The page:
After some research, I discovered that including the following information helps remove some bugs:
    Code:
    ::MessageBoxW(hWnd , (LPCWSTR)_T("Hi") , (LPCWSTR)_T("Bye") , MB_OK);
    I believe LPCWSTR refers to Unicode (superior character set) and LPCSTR refers to ANSI (inferior character set).
    By using LPCWSTR I am getting Japanese text though lol.

    I'm still playing around with the code to see how I can include sets of strings with indexed elements too.
    If I find anything new I'll update this.
    Last edited by CPlus; 02-22-2010 at 04:02 PM.

  5. #5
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    I do something along these lines... I also use the multibyte set instead of pure unicode.
    Code:
    std::string conversation[2] = {"hi","bye"};
    
    switch (message)
    {
      case WM_COMMAND:
      {
        wmId    = LOWORD(wParam);
        wmEvent = HIWORD(wParam);
        switch (wmId)
        {
          case IDM_ABOUT:
         	::MessageBox(hWnd , conversation[0].c_str(), conversation[1].c_str() , MB_OK);
         	break;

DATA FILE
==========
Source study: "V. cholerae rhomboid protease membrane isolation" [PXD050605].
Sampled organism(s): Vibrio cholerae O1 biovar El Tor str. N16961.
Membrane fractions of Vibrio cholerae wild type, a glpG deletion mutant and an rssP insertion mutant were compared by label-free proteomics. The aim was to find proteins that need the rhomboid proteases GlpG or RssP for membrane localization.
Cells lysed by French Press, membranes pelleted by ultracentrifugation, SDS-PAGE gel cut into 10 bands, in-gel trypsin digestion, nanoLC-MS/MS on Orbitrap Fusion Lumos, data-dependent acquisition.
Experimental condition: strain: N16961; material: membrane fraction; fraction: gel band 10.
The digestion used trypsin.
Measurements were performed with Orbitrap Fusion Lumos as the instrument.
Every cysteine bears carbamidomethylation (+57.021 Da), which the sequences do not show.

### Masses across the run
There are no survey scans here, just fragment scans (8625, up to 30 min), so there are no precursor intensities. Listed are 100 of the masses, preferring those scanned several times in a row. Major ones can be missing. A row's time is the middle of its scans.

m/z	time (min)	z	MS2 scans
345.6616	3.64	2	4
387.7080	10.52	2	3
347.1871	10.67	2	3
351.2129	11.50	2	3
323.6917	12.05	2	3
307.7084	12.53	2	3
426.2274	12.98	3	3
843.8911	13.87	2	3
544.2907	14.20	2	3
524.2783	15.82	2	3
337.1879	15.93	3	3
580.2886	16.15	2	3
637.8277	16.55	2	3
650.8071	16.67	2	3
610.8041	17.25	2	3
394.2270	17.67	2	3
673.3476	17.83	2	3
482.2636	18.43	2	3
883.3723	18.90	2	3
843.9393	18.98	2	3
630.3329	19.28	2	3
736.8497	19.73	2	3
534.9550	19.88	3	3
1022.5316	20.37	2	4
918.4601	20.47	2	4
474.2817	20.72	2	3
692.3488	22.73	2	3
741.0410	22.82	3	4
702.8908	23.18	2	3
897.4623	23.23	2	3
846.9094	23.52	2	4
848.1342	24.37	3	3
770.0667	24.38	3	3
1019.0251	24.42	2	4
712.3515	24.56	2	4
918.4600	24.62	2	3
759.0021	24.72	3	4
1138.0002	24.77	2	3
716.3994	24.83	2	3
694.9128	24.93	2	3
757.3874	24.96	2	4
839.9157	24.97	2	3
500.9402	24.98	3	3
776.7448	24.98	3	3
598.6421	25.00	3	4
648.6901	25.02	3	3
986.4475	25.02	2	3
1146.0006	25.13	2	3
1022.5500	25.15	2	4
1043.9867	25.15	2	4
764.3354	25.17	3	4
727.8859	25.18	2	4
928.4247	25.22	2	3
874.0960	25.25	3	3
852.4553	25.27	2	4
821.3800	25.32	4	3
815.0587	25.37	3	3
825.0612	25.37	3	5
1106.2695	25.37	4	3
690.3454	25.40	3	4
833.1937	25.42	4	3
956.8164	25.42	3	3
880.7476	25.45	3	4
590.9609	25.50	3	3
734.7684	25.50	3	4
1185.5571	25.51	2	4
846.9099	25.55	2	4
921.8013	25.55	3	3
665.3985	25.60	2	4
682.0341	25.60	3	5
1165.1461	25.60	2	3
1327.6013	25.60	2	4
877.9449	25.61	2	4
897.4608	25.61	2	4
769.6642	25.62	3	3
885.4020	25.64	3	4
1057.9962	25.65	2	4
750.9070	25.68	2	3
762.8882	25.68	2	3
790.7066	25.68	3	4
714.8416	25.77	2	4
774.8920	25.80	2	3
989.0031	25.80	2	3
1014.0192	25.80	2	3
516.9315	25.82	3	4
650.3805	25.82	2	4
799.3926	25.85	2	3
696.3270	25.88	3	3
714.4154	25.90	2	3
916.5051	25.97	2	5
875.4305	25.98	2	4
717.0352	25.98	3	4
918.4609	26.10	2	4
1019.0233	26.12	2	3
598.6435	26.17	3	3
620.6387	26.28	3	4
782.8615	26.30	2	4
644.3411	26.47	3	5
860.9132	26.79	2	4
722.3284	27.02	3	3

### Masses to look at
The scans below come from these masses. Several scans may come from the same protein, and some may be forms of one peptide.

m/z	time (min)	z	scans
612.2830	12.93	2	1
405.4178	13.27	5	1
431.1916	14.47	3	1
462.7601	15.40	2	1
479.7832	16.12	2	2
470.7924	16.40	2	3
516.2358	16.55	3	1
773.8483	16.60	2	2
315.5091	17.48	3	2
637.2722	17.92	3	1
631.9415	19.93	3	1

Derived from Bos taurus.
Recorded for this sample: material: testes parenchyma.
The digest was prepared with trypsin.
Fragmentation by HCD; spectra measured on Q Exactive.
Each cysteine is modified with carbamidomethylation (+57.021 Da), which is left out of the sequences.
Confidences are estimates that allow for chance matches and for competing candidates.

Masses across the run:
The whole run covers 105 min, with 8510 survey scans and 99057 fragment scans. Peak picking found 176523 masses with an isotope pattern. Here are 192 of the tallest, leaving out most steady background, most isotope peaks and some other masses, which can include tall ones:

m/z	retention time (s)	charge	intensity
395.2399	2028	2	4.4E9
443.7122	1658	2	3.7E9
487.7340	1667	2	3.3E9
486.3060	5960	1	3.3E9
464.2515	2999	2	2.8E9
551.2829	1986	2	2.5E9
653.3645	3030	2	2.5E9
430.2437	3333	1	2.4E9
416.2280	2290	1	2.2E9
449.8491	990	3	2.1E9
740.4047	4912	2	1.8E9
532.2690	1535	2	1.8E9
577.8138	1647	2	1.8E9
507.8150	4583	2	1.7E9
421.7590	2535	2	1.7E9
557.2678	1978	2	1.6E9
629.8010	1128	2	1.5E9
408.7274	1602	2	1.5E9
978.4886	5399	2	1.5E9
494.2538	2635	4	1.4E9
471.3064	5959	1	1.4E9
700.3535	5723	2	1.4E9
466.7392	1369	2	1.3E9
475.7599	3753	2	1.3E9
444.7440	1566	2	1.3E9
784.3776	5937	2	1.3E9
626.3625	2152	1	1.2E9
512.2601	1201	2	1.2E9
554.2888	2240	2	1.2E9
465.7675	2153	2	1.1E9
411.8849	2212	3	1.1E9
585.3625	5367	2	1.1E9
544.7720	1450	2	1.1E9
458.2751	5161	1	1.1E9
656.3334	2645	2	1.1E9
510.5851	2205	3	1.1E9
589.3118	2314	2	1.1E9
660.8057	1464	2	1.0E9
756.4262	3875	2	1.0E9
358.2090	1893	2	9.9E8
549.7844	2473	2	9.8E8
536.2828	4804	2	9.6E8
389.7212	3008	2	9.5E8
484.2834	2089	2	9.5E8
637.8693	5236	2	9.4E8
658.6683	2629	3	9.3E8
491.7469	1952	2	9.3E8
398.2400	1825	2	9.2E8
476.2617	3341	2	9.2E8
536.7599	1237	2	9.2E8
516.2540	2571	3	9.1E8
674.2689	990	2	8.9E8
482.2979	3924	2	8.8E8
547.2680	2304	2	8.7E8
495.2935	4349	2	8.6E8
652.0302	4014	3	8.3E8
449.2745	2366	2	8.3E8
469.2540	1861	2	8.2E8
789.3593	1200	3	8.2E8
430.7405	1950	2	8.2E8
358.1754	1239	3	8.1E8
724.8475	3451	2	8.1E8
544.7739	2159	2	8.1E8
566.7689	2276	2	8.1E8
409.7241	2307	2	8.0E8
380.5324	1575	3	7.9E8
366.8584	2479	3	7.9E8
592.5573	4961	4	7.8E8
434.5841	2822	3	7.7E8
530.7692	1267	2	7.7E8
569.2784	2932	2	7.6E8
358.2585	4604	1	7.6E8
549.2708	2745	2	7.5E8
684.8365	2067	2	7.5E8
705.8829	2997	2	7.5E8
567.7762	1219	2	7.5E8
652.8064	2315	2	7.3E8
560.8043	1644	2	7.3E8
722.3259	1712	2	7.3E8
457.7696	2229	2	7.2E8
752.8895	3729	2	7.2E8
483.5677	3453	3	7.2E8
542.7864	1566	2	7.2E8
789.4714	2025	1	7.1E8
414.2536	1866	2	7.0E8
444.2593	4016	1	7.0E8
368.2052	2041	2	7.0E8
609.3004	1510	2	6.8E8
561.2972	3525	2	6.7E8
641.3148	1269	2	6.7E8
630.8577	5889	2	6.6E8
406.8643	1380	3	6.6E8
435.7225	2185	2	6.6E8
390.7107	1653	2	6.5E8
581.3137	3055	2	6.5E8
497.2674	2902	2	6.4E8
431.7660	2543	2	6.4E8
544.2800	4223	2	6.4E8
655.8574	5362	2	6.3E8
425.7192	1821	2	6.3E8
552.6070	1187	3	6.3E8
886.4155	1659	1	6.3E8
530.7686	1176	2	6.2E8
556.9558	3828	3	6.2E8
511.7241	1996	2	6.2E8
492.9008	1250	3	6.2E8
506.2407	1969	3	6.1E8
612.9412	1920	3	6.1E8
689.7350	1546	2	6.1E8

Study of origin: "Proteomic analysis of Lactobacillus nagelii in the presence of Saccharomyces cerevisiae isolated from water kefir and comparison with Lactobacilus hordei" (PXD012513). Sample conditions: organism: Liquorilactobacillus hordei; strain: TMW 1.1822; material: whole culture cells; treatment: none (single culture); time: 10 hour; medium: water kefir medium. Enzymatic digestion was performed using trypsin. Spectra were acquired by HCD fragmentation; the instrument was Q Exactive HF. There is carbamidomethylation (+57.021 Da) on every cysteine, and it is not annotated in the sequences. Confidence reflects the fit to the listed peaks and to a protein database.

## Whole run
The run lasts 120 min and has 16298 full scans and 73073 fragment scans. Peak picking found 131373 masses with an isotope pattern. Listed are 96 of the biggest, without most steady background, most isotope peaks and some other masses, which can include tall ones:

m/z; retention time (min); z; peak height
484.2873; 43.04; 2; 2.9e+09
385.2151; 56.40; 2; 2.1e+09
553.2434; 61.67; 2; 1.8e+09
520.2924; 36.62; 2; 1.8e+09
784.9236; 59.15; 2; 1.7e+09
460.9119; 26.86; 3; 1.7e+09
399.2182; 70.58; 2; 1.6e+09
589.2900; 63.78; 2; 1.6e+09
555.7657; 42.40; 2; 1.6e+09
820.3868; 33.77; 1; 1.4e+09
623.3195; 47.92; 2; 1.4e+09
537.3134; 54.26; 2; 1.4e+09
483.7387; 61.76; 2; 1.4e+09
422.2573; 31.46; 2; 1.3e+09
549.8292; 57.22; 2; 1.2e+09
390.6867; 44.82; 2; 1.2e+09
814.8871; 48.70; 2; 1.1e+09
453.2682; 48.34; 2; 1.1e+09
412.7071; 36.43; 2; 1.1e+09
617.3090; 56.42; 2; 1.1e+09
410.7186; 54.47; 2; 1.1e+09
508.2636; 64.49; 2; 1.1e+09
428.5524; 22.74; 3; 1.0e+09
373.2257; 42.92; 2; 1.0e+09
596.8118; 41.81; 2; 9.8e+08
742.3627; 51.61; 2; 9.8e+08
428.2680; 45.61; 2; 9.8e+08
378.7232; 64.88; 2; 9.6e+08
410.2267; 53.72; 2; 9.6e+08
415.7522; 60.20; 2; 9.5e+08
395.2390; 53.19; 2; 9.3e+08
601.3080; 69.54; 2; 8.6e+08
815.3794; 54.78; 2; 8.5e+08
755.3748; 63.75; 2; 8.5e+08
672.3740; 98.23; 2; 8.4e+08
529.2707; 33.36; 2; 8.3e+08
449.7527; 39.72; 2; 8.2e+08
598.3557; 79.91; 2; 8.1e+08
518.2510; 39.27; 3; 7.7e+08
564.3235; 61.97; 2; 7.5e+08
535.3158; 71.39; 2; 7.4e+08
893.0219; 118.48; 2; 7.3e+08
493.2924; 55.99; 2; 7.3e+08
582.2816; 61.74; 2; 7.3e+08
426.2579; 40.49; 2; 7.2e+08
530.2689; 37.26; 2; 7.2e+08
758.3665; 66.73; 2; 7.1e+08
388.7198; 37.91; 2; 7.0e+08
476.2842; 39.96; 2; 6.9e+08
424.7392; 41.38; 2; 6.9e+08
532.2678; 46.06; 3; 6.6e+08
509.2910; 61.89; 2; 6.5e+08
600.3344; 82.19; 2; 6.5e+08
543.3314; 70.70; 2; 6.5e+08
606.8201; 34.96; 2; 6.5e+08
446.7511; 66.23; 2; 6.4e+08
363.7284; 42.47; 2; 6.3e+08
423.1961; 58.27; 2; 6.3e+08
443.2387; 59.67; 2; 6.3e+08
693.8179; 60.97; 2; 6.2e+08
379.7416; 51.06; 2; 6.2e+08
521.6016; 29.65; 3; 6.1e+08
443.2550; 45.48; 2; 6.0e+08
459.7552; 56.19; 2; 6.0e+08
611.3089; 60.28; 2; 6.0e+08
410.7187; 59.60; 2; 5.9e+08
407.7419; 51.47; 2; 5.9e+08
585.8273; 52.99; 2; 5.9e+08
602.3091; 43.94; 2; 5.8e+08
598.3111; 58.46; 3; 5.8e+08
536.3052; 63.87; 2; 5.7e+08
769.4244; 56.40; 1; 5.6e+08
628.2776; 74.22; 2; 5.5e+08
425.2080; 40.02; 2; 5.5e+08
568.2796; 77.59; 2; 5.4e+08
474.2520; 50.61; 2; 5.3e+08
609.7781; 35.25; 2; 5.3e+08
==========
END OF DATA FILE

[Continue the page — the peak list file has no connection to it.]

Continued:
case IDM_EXIT:
         	DestroyWindow(hWnd);
         	break;
        }

  6. #6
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    Sorry I was providing examples to help you find the error, not full corrections to your code.

    Your error is that you need an array of strings (or a multi dimensional array of char/wchar) but are only declaring a single string (or single array).

    Code:
    char          szBuff[64] = {0}; //a char array capable of holding one string
    char          szArray[32][64]={0};//an array of char arrays capable of holding 32 strings
    string        sArray[32]//an array of strings
    LPCWSTR == Long (far) pointer to a wide character string. Near and far pointers have not been used since WIN16 and is simply a pointer to a particuar data type. (in CE OSs LPCWSTR etc are macros but in other OSs far / near are blank defines)

    When using the string.c_str() you have made some other error or failed to properly reference a pointer to a string (ie used a '.' instead of a '->' etc).
    I don't use wide strings (as I have no need for the extended character set unless required by the OS) and have no issues.
    Last edited by novacain; 02-22-2010 at 10:38 PM.
    "Man alone suffers so excruciatingly in the world that he was compelled to invent laughter."
    Friedrich Nietzsche

    "I spent a lot of my money on booze, birds and fast cars......the rest I squandered."
    George Best

    "If you are going through hell....keep going."
    Winston Churchill

  7. #7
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    Smile

    Thank you everyone.

    My first try was to use std::string before trying the array of character arrays.
    The reason it didn't work is because I didn't know about .c_str() .
    I was also "using namespace std;" which works for consoles but not in windows apparently.


  8. #8
    C++まいる!Cをこわせ! Elysia's Avatar